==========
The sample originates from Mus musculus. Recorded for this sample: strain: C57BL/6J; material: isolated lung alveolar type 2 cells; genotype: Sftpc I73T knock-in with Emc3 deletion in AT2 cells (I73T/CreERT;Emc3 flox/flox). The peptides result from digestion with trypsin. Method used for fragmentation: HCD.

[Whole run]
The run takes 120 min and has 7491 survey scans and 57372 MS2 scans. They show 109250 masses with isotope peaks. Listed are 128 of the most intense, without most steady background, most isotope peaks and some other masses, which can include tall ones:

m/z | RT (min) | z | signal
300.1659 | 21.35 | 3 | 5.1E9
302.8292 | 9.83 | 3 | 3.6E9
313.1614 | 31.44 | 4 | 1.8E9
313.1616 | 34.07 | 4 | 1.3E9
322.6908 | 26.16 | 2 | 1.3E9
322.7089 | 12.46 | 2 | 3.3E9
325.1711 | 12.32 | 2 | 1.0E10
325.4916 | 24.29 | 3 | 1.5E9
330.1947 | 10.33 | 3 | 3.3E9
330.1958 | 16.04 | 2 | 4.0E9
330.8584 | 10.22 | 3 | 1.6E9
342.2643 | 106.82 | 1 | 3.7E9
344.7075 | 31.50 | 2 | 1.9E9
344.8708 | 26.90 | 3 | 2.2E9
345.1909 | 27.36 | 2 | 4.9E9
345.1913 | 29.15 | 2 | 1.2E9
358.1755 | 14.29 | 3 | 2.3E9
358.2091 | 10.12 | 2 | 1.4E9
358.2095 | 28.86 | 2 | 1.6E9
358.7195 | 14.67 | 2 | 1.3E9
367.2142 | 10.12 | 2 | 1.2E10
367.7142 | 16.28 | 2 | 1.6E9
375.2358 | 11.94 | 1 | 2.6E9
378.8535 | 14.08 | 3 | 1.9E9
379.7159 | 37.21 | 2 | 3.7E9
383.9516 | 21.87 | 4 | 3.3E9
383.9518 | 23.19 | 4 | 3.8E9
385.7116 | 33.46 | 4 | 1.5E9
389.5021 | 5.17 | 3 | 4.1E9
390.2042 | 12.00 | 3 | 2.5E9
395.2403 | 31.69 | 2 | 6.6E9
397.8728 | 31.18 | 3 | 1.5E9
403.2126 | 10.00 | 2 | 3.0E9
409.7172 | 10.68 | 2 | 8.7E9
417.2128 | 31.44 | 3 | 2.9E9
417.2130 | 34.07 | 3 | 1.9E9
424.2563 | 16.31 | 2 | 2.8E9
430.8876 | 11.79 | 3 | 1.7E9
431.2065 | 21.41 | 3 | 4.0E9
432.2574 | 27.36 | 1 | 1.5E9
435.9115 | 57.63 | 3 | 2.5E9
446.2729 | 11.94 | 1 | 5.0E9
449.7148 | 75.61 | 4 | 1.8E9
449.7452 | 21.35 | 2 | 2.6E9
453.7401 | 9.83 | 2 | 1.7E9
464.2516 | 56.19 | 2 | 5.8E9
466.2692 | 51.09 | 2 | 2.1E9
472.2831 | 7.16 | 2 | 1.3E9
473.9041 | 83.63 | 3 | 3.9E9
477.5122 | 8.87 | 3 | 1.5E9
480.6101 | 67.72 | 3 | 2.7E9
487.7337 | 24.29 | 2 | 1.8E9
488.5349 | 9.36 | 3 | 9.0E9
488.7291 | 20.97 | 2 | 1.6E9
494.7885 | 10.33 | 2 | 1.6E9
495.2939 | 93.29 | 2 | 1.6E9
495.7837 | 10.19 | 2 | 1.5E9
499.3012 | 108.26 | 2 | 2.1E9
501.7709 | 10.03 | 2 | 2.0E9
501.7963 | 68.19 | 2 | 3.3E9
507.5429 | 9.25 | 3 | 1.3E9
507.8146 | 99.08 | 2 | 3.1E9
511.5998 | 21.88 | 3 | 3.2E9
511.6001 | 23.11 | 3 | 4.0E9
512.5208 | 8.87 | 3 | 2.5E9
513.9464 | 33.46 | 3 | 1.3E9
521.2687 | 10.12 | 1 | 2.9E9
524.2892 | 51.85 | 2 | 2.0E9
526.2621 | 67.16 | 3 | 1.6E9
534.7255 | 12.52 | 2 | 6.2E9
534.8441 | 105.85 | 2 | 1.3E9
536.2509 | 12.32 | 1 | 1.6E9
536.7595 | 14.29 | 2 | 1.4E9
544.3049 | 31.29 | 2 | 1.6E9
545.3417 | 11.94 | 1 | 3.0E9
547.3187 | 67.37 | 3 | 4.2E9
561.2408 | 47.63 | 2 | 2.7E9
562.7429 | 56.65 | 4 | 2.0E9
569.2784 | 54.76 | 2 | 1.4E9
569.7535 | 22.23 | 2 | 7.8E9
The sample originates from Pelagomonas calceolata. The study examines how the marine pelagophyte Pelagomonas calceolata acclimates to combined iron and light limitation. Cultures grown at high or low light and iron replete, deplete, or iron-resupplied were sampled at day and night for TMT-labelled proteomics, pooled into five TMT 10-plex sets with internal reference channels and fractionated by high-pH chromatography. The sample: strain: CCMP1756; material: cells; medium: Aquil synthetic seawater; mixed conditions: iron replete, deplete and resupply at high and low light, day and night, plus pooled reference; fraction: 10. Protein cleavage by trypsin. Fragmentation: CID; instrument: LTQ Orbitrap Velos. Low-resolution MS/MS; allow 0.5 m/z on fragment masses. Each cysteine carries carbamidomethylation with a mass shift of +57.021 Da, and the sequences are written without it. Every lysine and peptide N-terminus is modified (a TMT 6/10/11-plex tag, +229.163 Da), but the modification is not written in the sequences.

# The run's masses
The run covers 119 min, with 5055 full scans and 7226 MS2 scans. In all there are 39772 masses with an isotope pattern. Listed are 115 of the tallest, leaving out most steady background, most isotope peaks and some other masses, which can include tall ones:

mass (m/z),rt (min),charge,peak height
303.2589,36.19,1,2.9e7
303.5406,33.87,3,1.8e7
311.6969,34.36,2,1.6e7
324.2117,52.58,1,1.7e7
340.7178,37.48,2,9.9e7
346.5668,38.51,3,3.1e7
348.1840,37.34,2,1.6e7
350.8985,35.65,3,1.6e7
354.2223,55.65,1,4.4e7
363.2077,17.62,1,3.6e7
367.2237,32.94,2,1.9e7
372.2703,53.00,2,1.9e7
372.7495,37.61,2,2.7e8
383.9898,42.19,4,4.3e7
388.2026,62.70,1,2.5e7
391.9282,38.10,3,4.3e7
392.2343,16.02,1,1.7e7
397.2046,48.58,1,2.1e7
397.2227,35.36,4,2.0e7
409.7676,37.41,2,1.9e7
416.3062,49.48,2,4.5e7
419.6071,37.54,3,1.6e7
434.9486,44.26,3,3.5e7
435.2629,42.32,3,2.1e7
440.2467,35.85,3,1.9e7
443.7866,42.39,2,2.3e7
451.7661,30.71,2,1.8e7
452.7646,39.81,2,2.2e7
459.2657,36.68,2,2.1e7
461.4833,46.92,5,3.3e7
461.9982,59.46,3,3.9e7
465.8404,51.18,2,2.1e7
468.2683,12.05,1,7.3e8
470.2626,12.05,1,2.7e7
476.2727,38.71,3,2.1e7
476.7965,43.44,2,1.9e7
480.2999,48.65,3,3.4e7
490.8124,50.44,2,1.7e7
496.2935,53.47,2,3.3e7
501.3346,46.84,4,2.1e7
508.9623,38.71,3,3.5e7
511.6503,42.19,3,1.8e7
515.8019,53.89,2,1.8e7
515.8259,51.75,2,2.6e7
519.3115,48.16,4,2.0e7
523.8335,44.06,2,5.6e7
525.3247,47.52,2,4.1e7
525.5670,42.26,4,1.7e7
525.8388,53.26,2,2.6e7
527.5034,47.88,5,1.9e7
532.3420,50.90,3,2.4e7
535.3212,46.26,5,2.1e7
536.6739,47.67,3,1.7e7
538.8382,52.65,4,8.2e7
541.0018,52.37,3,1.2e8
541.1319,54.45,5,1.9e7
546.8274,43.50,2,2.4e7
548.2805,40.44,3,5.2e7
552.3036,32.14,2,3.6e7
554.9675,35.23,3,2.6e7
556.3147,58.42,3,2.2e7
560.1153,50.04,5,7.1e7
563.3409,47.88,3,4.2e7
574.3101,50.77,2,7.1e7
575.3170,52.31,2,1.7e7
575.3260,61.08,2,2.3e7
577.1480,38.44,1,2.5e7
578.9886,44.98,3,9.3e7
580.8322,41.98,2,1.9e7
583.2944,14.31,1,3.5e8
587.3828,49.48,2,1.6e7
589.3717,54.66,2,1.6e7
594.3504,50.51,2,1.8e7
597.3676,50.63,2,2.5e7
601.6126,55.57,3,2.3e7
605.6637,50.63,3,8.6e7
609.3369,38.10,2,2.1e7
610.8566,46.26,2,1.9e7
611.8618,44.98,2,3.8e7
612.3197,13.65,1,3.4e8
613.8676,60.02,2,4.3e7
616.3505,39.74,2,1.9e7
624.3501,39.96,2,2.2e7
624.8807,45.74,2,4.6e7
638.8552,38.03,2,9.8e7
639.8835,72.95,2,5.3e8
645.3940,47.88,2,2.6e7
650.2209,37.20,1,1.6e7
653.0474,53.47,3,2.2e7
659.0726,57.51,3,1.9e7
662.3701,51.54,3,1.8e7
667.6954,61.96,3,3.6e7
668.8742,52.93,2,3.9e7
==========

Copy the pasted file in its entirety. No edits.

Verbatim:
The sample originates from Mus musculus. Recorded for this sample: strain: C57BL/6J; material: isolated lung alveolar type 2 cells; genotype: Sftpc I73T knock-in with Emc3 deletion in AT2 cells (I73T/CreERT;Emc3 flox/flox). The peptides result from digestion with trypsin. Method used for fragmentation: HCD.

[Whole run]
The run takes 120 min and has 7491 survey scans and 57372 MS2 scans. They show 109250 masses with isotope peaks. Listed are 128 of the most intense, without most steady background, most isotope peaks and some other masses, which can include tall ones:

m/z | RT (min) | z | signal
300.1659 | 21.35 | 3 | 5.1E9
302.8292 | 9.83 | 3 | 3.6E9
313.1614 | 31.44 | 4 | 1.8E9
313.1616 | 34.07 | 4 | 1.3E9
322.6908 | 26.16 | 2 | 1.3E9
322.7089 | 12.46 | 2 | 3.3E9
325.1711 | 12.32 | 2 | 1.0E10
325.4916 | 24.29 | 3 | 1.5E9
330.1947 | 10.33 | 3 | 3.3E9
330.1958 | 16.04 | 2 | 4.0E9
330.8584 | 10.22 | 3 | 1.6E9
342.2643 | 106.82 | 1 | 3.7E9
344.7075 | 31.50 | 2 | 1.9E9
344.8708 | 26.90 | 3 | 2.2E9
345.1909 | 27.36 | 2 | 4.9E9
345.1913 | 29.15 | 2 | 1.2E9
358.1755 | 14.29 | 3 | 2.3E9
358.2091 | 10.12 | 2 | 1.4E9
358.2095 | 28.86 | 2 | 1.6E9
358.7195 | 14.67 | 2 | 1.3E9
367.2142 | 10.12 | 2 | 1.2E10
367.7142 | 16.28 | 2 | 1.6E9
375.2358 | 11.94 | 1 | 2.6E9
378.8535 | 14.08 | 3 | 1.9E9
379.7159 | 37.21 | 2 | 3.7E9
383.9516 | 21.87 | 4 | 3.3E9
383.9518 | 23.19 | 4 | 3.8E9
385.7116 | 33.46 | 4 | 1.5E9
389.5021 | 5.17 | 3 | 4.1E9
390.2042 | 12.00 | 3 | 2.5E9
395.2403 | 31.69 | 2 | 6.6E9
397.8728 | 31.18 | 3 | 1.5E9
403.2126 | 10.00 | 2 | 3.0E9
409.7172 | 10.68 | 2 | 8.7E9
417.2128 | 31.44 | 3 | 2.9E9
417.2130 | 34.07 | 3 | 1.9E9
424.2563 | 16.31 | 2 | 2.8E9
430.8876 | 11.79 | 3 | 1.7E9
431.2065 | 21.41 | 3 | 4.0E9
432.2574 | 27.36 | 1 | 1.5E9
435.9115 | 57.63 | 3 | 2.5E9
446.2729 | 11.94 | 1 | 5.0E9
449.7148 | 75.61 | 4 | 1.8E9
449.7452 | 21.35 | 2 | 2.6E9
453.7401 | 9.83 | 2 | 1.7E9
464.2516 | 56.19 | 2 | 5.8E9
466.2692 | 51.09 | 2 | 2.1E9
472.2831 | 7.16 | 2 | 1.3E9
473.9041 | 83.63 | 3 | 3.9E9
477.5122 | 8.87 | 3 | 1.5E9
480.6101 | 67.72 | 3 | 2.7E9
487.7337 | 24.29 | 2 | 1.8E9
488.5349 | 9.36 | 3 | 9.0E9
488.7291 | 20.97 | 2 | 1.6E9
494.7885 | 10.33 | 2 | 1.6E9
495.2939 | 93.29 | 2 | 1.6E9
495.7837 | 10.19 | 2 | 1.5E9
499.3012 | 108.26 | 2 | 2.1E9
501.7709 | 10.03 | 2 | 2.0E9
501.7963 | 68.19 | 2 | 3.3E9
507.5429 | 9.25 | 3 | 1.3E9
507.8146 | 99.08 | 2 | 3.1E9
511.5998 | 21.88 | 3 | 3.2E9
511.6001 | 23.11 | 3 | 4.0E9
512.5208 | 8.87 | 3 | 2.5E9
513.9464 | 33.46 | 3 | 1.3E9
521.2687 | 10.12 | 1 | 2.9E9
524.2892 | 51.85 | 2 | 2.0E9
526.2621 | 67.16 | 3 | 1.6E9
534.7255 | 12.52 | 2 | 6.2E9
534.8441 | 105.85 | 2 | 1.3E9
536.2509 | 12.32 | 1 | 1.6E9
536.7595 | 14.29 | 2 | 1.4E9
544.3049 | 31.29 | 2 | 1.6E9
545.3417 | 11.94 | 1 | 3.0E9
547.3187 | 67.37 | 3 | 4.2E9
561.2408 | 47.63 | 2 | 2.7E9
562.7429 | 56.65 | 4 | 2.0E9
569.2784 | 54.76 | 2 | 1.4E9
569.7535 | 22.23 | 2 | 7.8E9
The sample originates from Pelagomonas calceolata. The study examines how the marine pelagophyte Pelagomonas calceolata acclimates to combined iron and light limitation. Cultures grown at high or low light and iron replete, deplete, or iron-resupplied were sampled at day and night for TMT-labelled proteomics, pooled into five TMT 10-plex sets with internal reference channels and fractionated by high-pH chromatography. The sample: strain: CCMP1756; material: cells; medium: Aquil synthetic seawater; mixed conditions: iron replete, deplete and resupply at high and low light, day and night, plus pooled reference; fraction: 10. Protein cleavage by trypsin. Fragmentation: CID; instrument: LTQ Orbitrap Velos. Low-resolution MS/MS; allow 0.5 m/z on fragment masses. Each cysteine carries carbamidomethylation with a mass shift of +57.021 Da, and the sequences are written without it. Every lysine and peptide N-terminus is modified (a TMT 6/10/11-plex tag, +229.163 Da), but the modification is not written in the sequences.

# The run's masses
The run covers 119 min, with 5055 full scans and 7226 MS2 scans. In all there are 39772 masses with an isotope pattern. Listed are 115 of the tallest, leaving out most steady background, most isotope peaks and some other masses, which can include tall ones:

mass (m/z),rt (min),charge,peak height
303.2589,36.19,1,2.9e7
303.5406,33.87,3,1.8e7
311.6969,34.36,2,1.6e7
324.2117,52.58,1,1.7e7
340.7178,37.48,2,9.9e7
346.5668,38.51,3,3.1e7
348.1840,37.34,2,1.6e7
350.8985,35.65,3,1.6e7
354.2223,55.65,1,4.4e7
363.2077,17.62,1,3.6e7
367.2237,32.94,2,1.9e7
372.2703,53.00,2,1.9e7
372.7495,37.61,2,2.7e8
383.9898,42.19,4,4.3e7
388.2026,62.70,1,2.5e7
391.9282,38.10,3,4.3e7
392.2343,16.02,1,1.7e7
397.2046,48.58,1,2.1e7
397.2227,35.36,4,2.0e7
409.7676,37.41,2,1.9e7
416.3062,49.48,2,4.5e7
419.6071,37.54,3,1.6e7
434.9486,44.26,3,3.5e7
435.2629,42.32,3,2.1e7
440.2467,35.85,3,1.9e7
443.7866,42.39,2,2.3e7
451.7661,30.71,2,1.8e7
452.7646,39.81,2,2.2e7
459.2657,36.68,2,2.1e7
461.4833,46.92,5,3.3e7
461.9982,59.46,3,3.9e7
465.8404,51.18,2,2.1e7
468.2683,12.05,1,7.3e8
470.2626,12.05,1,2.7e7
476.2727,38.71,3,2.1e7
476.7965,43.44,2,1.9e7
480.2999,48.65,3,3.4e7
490.8124,50.44,2,1.7e7
496.2935,53.47,2,3.3e7
501.3346,46.84,4,2.1e7
508.9623,38.71,3,3.5e7
511.6503,42.19,3,1.8e7
515.8019,53.89,2,1.8e7
515.8259,51.75,2,2.6e7
519.3115,48.16,4,2.0e7
523.8335,44.06,2,5.6e7
525.3247,47.52,2,4.1e7
525.5670,42.26,4,1.7e7
525.8388,53.26,2,2.6e7
527.5034,47.88,5,1.9e7
532.3420,50.90,3,2.4e7
535.3212,46.26,5,2.1e7
536.6739,47.67,3,1.7e7
538.8382,52.65,4,8.2e7
541.0018,52.37,3,1.2e8
541.1319,54.45,5,1.9e7
546.8274,43.50,2,2.4e7
548.2805,40.44,3,5.2e7
552.3036,32.14,2,3.6e7
554.9675,35.23,3,2.6e7
556.3147,58.42,3,2.2e7
560.1153,50.04,5,7.1e7
563.3409,47.88,3,4.2e7
574.3101,50.77,2,7.1e7
575.3170,52.31,2,1.7e7
575.3260,61.08,2,2.3e7
577.1480,38.44,1,2.5e7
578.9886,44.98,3,9.3e7
580.8322,41.98,2,1.9e7
583.2944,14.31,1,3.5e8
587.3828,49.48,2,1.6e7
589.3717,54.66,2,1.6e7
594.3504,50.51,2,1.8e7
597.3676,50.63,2,2.5e7
601.6126,55.57,3,2.3e7
605.6637,50.63,3,8.6e7
609.3369,38.10,2,2.1e7
610.8566,46.26,2,1.9e7
611.8618,44.98,2,3.8e7
612.3197,13.65,1,3.4e8
613.8676,60.02,2,4.3e7
616.3505,39.74,2,1.9e7
624.3501,39.96,2,2.2e7
624.8807,45.74,2,4.6e7
638.8552,38.03,2,9.8e7
639.8835,72.95,2,5.3e8
645.3940,47.88,2,2.6e7
650.2209,37.20,1,1.6e7
653.0474,53.47,3,2.2e7
659.0726,57.51,3,1.9e7
662.3701,51.54,3,1.8e7
667.6954,61.96,3,3.6e7
668.8742,52.93,2,3.9e7